Date of Thesis
Masters Thesis (Bucknell Access Only)
Master of Science
T. Joel Wade
Mate poaching is a suite of behaviors intended to attract someone who is already in a romantic relationship (Schmitt & Buss, 2001). Research suggests that when a couple has a discrepancy in attractiveness, the male tends to be more protective of his mate (Oltmanns et al., 2016). Additional research suggests that when a woman is in a committed relationship with a man who is less attractive than she is, men are more likely to report that they would try to infiltrate that couple (Moran et al., forthcoming.). Therefore, relationships, where there is a discrepancy, in the couple's mate value or attractiveness, may be more perceived to poachers. This project investigated the effects of discrepancy in attractiveness and how long the couple has been in the relationship on poaching. This study consisted of 222 heterosexual men. Participants saw a photo where the male was more attractive than the female, both were equal, or the female was more attractive. Accompanying the photos were three different descriptions regarding the couple's relationship duration (2 months, 4 years, or 8 years). Items were then presented regarding the couple's relationship and the participant's likelihood of poaching. Results revealed a significant effect for the photo of the couple on ratings: male attractiveness, and on how successful the poach would be. Findings suggest that discrepancy in attractiveness does affect mate poaching attempts.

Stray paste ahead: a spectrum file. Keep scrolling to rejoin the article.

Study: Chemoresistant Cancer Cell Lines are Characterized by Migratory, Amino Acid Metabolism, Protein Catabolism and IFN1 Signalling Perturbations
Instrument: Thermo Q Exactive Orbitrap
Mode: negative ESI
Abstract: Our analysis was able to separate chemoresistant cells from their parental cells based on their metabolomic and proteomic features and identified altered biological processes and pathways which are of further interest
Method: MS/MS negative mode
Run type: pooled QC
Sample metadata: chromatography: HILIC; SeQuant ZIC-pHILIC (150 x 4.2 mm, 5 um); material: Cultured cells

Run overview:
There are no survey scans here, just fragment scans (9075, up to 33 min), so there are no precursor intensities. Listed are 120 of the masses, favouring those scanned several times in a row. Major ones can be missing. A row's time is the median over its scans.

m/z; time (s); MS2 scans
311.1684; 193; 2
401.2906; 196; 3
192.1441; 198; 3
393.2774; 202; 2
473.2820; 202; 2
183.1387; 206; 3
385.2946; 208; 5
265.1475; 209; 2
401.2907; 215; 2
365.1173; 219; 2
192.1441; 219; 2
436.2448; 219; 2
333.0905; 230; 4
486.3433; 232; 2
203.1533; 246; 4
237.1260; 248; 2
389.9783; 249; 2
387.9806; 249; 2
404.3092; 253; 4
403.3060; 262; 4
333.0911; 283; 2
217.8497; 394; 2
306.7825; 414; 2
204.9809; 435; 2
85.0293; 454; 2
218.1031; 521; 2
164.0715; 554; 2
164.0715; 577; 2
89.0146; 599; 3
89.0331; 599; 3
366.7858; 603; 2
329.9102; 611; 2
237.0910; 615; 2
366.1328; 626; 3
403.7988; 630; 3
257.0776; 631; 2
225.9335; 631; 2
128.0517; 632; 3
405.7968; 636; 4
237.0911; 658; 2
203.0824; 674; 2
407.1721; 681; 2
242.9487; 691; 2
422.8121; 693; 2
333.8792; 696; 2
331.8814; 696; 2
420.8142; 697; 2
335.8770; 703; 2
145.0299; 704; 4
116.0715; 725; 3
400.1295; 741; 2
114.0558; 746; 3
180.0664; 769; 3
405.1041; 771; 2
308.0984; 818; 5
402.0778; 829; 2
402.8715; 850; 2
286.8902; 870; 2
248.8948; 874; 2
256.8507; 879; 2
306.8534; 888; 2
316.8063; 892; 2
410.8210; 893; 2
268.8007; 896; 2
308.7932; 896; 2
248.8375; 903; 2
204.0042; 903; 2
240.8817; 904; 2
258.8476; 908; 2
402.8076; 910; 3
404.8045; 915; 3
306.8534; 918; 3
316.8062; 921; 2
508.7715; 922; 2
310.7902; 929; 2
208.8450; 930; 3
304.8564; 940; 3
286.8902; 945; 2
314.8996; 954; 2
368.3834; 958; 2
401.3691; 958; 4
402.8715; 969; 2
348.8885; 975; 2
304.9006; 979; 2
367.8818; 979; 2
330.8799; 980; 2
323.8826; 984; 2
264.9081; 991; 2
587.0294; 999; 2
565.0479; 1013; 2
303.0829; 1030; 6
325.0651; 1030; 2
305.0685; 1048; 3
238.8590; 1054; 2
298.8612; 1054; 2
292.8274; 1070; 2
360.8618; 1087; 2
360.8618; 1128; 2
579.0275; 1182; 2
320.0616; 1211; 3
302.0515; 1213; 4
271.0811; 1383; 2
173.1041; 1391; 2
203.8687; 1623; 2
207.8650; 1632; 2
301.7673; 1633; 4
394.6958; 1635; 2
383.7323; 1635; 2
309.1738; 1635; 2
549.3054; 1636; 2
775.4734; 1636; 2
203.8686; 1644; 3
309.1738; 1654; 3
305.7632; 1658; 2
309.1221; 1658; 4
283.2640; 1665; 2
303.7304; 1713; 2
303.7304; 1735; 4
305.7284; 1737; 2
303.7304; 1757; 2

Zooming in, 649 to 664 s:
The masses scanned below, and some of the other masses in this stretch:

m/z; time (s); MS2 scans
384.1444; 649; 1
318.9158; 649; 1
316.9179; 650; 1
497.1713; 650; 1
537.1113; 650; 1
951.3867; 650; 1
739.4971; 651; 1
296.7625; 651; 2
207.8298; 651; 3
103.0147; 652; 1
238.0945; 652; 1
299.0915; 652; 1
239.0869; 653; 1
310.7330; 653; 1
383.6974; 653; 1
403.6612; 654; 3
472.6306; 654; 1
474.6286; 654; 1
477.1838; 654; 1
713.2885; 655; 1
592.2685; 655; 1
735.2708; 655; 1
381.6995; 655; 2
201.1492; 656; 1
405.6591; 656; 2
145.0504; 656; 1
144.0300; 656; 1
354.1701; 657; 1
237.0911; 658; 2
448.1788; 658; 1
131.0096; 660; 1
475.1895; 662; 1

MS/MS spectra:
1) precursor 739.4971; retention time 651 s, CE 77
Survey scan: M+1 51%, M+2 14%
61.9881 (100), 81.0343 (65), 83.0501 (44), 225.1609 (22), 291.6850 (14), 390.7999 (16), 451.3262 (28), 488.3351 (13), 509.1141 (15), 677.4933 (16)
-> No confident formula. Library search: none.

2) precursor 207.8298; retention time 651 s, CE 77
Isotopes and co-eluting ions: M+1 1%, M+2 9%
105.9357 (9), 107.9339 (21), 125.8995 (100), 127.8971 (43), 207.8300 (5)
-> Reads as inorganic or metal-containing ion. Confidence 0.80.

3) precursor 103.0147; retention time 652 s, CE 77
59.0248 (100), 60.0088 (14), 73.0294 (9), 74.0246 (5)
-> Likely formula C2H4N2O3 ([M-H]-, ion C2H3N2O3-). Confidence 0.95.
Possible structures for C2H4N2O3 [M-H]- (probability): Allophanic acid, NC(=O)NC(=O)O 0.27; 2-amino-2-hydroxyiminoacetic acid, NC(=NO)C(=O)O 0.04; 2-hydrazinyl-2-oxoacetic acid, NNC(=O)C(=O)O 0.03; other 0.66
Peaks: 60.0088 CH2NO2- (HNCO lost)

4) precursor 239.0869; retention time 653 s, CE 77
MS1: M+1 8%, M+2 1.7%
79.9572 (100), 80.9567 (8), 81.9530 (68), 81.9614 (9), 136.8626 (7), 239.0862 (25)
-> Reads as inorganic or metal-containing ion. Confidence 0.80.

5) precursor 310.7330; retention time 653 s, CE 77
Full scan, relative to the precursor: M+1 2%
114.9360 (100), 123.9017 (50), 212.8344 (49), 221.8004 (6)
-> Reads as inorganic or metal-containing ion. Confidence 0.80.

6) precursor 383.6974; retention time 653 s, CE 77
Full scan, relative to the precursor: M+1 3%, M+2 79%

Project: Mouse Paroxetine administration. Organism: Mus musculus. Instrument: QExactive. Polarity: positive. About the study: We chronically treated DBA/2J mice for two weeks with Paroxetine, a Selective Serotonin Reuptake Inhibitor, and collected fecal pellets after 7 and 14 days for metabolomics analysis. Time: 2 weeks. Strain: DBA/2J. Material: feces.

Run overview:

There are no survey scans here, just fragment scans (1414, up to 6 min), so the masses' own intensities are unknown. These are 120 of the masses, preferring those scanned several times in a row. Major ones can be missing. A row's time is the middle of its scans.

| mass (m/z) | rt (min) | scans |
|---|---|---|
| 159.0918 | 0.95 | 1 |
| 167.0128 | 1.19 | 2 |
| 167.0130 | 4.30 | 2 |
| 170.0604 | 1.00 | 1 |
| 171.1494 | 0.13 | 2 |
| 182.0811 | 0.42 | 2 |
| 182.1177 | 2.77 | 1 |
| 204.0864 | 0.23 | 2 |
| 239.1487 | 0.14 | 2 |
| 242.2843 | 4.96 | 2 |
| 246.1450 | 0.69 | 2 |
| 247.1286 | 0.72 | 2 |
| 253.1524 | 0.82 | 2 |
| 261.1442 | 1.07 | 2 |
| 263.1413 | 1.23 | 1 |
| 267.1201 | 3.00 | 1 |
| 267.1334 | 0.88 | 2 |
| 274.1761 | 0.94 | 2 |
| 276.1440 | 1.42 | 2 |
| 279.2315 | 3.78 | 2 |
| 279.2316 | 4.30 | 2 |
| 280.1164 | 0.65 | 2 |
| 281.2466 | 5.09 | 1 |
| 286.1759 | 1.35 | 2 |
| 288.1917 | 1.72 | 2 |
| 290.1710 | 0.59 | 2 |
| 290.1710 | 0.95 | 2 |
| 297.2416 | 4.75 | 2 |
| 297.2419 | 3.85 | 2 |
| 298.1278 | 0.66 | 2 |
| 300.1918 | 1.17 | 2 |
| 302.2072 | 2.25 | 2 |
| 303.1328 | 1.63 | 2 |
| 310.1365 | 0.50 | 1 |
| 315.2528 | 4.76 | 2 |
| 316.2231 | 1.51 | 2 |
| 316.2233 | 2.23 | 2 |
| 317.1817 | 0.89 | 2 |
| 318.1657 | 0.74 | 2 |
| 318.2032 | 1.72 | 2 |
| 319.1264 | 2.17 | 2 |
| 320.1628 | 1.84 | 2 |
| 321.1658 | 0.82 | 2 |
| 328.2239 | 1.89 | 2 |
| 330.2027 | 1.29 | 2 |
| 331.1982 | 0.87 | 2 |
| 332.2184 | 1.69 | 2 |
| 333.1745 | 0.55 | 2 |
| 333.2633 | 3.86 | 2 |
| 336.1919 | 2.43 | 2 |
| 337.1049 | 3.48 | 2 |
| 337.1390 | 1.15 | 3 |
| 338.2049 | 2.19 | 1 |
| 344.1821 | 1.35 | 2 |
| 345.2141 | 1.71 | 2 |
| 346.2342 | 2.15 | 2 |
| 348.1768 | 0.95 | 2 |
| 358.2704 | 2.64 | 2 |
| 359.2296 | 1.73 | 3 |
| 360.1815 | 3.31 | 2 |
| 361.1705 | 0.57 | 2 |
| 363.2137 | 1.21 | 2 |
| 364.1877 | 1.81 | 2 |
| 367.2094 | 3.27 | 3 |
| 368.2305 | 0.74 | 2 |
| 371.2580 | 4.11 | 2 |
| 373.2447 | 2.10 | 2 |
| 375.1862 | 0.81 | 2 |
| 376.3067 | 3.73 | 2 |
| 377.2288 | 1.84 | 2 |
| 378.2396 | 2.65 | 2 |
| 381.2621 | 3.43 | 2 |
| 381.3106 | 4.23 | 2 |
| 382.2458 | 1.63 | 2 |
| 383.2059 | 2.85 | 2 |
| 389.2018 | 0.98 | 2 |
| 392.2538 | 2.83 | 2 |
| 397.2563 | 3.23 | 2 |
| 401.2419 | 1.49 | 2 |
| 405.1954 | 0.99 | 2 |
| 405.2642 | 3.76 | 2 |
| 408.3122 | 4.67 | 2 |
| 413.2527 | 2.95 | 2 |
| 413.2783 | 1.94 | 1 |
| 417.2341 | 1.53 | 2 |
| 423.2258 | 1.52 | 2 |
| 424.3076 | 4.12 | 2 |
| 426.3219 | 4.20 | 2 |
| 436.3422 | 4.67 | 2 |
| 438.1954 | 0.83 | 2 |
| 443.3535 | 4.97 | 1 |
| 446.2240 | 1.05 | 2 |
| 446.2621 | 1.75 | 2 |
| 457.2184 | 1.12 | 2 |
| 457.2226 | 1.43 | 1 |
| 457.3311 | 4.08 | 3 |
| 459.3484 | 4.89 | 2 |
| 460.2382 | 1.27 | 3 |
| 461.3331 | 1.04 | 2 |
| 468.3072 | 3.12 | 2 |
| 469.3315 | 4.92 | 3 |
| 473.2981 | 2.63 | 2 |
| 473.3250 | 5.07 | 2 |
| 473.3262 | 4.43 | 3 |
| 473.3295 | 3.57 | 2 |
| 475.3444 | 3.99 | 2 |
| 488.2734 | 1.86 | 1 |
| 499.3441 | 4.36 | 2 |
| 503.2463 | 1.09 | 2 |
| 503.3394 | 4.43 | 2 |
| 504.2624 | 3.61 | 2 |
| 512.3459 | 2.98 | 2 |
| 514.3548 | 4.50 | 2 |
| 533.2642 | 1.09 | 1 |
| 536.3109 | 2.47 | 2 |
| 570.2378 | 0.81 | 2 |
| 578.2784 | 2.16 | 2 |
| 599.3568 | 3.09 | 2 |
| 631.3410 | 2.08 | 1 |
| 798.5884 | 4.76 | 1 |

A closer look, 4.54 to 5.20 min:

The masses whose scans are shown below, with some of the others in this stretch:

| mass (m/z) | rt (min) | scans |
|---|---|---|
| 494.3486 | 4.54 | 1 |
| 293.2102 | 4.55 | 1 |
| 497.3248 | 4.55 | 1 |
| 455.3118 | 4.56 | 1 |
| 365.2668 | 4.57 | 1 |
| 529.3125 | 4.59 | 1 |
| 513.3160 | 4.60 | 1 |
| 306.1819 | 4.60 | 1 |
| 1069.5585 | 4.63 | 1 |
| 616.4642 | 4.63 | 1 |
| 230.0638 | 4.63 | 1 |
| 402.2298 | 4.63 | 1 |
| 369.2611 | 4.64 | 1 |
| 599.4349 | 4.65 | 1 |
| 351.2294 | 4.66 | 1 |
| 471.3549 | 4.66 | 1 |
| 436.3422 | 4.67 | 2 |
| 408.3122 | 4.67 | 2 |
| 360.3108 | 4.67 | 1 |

Moran, James Brian, "Should I Poach?: How a Couple's Attractiveness and Relationship Duration Impact Short-term Poaching Behavior" (2017). Master’s Theses. 192.